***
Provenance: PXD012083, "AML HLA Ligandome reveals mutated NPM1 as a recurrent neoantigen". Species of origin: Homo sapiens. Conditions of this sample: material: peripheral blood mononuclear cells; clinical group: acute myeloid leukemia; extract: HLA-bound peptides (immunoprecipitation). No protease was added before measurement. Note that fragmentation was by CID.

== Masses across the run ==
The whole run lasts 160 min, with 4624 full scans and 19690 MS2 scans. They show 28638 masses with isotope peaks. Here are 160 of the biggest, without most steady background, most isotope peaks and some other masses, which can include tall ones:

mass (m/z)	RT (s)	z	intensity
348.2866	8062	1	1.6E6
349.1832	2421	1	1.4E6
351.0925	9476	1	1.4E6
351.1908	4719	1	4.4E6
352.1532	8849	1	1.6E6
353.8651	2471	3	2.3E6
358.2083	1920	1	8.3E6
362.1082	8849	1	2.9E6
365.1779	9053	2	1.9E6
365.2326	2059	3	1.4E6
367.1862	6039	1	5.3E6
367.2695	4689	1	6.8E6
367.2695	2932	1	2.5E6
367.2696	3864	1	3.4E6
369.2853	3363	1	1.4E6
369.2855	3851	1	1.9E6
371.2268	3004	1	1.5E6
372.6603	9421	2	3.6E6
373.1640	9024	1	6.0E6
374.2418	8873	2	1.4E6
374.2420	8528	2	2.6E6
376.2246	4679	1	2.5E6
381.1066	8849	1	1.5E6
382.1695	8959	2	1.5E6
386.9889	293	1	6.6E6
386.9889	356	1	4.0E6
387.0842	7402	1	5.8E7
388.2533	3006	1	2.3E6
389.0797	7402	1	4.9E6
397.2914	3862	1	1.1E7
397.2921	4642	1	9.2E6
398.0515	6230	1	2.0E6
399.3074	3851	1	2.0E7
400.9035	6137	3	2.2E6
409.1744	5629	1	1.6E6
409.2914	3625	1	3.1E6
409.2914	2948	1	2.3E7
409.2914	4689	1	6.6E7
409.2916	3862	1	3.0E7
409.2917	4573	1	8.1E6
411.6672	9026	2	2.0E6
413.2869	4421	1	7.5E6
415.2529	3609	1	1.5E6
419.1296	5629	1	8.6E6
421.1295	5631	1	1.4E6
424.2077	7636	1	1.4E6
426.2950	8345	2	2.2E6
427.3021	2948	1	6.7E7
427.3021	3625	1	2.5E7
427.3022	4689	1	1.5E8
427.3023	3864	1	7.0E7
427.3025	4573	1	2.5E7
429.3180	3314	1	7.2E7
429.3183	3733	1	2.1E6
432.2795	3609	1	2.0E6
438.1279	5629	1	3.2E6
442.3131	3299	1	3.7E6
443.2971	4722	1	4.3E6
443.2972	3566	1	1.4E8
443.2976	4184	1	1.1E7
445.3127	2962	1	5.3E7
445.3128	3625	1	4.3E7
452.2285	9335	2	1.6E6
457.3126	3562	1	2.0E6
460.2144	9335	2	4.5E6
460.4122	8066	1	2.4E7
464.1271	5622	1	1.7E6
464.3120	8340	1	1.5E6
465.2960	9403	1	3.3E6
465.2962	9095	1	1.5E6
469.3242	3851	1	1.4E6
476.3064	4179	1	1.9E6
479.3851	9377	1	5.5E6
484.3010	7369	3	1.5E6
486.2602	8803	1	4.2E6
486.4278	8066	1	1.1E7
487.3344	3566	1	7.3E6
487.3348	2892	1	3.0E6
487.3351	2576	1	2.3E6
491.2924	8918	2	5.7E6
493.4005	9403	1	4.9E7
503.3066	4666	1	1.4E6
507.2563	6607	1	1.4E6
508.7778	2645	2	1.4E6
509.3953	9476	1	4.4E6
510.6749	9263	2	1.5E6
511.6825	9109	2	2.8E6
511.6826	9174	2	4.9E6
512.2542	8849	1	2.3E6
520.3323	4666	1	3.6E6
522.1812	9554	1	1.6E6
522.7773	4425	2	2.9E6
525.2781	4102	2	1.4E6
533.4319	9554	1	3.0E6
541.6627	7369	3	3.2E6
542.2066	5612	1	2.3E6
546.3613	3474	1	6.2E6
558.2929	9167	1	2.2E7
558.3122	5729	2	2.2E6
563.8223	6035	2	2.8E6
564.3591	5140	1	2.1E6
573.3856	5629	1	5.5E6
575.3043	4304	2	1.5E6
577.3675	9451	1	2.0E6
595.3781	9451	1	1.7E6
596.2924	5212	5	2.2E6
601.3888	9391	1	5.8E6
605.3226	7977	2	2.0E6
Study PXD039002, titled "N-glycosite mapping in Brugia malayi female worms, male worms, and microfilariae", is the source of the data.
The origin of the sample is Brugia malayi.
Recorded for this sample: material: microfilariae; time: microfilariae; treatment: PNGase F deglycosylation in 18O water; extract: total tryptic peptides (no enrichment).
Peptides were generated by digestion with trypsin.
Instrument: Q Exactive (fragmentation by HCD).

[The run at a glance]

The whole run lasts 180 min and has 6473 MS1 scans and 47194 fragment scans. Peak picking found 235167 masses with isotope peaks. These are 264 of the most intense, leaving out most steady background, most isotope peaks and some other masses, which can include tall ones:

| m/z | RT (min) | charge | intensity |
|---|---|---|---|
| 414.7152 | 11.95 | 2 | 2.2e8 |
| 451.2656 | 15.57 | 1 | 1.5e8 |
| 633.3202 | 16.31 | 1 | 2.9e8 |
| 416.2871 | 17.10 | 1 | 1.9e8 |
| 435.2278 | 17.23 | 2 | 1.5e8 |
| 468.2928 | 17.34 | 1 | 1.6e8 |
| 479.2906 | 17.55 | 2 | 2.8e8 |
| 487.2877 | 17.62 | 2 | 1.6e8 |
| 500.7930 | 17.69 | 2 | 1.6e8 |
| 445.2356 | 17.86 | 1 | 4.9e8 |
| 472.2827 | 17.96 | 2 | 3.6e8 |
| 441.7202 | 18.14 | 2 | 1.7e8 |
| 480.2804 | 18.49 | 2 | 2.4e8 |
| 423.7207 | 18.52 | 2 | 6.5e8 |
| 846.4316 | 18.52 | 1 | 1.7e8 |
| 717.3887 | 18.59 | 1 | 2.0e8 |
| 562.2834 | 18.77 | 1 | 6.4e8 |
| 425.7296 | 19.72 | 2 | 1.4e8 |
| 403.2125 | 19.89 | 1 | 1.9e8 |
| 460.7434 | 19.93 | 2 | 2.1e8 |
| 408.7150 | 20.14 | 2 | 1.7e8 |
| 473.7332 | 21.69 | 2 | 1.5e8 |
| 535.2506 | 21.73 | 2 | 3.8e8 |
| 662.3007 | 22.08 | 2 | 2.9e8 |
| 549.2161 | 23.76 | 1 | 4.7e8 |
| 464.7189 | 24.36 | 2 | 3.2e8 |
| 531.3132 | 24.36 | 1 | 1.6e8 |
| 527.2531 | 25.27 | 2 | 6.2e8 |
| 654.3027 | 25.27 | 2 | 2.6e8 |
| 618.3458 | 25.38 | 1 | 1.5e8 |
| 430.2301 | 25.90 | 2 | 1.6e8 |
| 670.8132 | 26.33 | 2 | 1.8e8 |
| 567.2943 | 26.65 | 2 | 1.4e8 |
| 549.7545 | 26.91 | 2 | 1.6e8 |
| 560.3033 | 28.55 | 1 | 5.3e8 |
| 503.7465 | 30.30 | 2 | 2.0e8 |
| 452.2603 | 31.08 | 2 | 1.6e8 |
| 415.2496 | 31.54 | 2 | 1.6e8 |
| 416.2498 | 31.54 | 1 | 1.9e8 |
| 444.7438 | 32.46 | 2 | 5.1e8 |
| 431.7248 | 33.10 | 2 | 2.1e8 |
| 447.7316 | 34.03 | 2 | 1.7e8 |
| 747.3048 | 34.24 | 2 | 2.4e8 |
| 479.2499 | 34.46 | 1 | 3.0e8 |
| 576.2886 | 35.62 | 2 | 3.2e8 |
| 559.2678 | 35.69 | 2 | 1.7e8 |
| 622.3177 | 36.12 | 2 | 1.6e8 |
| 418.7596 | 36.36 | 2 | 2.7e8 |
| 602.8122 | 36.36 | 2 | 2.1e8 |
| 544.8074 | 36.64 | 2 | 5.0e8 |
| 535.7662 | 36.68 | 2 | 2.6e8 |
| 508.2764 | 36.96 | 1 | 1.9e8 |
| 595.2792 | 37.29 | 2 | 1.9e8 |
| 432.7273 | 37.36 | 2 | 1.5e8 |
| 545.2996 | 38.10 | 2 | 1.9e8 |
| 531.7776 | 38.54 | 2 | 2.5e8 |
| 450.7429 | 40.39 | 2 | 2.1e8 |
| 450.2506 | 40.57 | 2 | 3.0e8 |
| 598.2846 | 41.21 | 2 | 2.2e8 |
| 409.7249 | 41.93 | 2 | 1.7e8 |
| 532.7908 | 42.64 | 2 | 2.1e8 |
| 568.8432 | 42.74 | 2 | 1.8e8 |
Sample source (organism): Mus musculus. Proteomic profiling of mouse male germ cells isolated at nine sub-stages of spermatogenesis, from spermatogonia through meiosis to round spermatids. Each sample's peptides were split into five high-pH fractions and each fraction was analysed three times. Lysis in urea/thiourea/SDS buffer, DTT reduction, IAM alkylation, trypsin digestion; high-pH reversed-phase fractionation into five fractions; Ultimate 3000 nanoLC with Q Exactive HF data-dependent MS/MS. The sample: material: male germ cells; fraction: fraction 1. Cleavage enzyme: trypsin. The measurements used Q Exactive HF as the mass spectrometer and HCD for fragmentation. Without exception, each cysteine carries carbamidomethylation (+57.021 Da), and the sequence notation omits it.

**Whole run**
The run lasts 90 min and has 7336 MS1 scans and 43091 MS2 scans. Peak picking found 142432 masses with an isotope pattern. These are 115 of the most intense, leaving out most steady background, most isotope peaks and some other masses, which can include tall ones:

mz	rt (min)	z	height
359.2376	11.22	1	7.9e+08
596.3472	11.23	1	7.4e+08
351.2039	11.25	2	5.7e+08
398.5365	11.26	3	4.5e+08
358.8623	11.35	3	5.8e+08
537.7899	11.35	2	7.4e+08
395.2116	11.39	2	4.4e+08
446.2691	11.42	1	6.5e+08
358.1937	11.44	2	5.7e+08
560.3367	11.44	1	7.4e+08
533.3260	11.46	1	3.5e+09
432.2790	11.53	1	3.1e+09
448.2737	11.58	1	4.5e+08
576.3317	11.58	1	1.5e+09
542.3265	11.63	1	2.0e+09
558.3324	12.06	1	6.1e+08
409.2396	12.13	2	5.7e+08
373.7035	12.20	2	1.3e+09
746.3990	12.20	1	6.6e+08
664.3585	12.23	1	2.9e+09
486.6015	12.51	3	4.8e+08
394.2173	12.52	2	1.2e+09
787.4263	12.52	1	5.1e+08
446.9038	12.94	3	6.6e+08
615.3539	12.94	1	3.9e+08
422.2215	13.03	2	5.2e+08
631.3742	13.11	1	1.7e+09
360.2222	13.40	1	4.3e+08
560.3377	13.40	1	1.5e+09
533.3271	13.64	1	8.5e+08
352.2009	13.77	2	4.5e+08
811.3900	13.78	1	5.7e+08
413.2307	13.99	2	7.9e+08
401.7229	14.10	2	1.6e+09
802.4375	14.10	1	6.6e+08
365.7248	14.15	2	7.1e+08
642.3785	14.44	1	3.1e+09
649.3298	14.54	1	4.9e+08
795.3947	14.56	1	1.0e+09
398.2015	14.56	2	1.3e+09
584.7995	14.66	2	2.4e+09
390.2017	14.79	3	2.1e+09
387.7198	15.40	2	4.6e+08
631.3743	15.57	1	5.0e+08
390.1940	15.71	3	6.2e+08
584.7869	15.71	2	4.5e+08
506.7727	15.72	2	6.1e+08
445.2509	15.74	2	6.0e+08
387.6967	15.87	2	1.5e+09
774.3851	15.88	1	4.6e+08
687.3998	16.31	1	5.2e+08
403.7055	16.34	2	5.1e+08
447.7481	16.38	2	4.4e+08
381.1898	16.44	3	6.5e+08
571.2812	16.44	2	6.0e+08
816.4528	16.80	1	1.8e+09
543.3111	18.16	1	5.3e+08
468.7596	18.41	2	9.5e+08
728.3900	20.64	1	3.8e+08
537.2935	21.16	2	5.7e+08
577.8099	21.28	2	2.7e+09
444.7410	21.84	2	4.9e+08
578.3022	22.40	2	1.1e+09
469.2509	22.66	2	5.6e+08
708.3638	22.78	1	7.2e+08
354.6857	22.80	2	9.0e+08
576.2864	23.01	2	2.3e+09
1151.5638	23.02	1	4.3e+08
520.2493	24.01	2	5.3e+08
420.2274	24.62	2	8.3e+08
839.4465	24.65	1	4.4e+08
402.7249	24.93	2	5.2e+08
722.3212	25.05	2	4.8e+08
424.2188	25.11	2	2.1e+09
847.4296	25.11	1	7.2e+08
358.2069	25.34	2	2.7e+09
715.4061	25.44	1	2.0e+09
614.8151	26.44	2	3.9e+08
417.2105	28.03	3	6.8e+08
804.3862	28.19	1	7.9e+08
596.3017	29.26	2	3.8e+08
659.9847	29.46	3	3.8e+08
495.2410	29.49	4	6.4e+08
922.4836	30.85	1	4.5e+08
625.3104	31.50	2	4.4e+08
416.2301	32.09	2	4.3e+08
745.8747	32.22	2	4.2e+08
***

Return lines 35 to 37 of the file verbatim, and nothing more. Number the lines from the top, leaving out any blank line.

397.2921	4642	1	9.2E6
398.0515	6230	1	2.0E6
399.3074	3851	1	2.0E7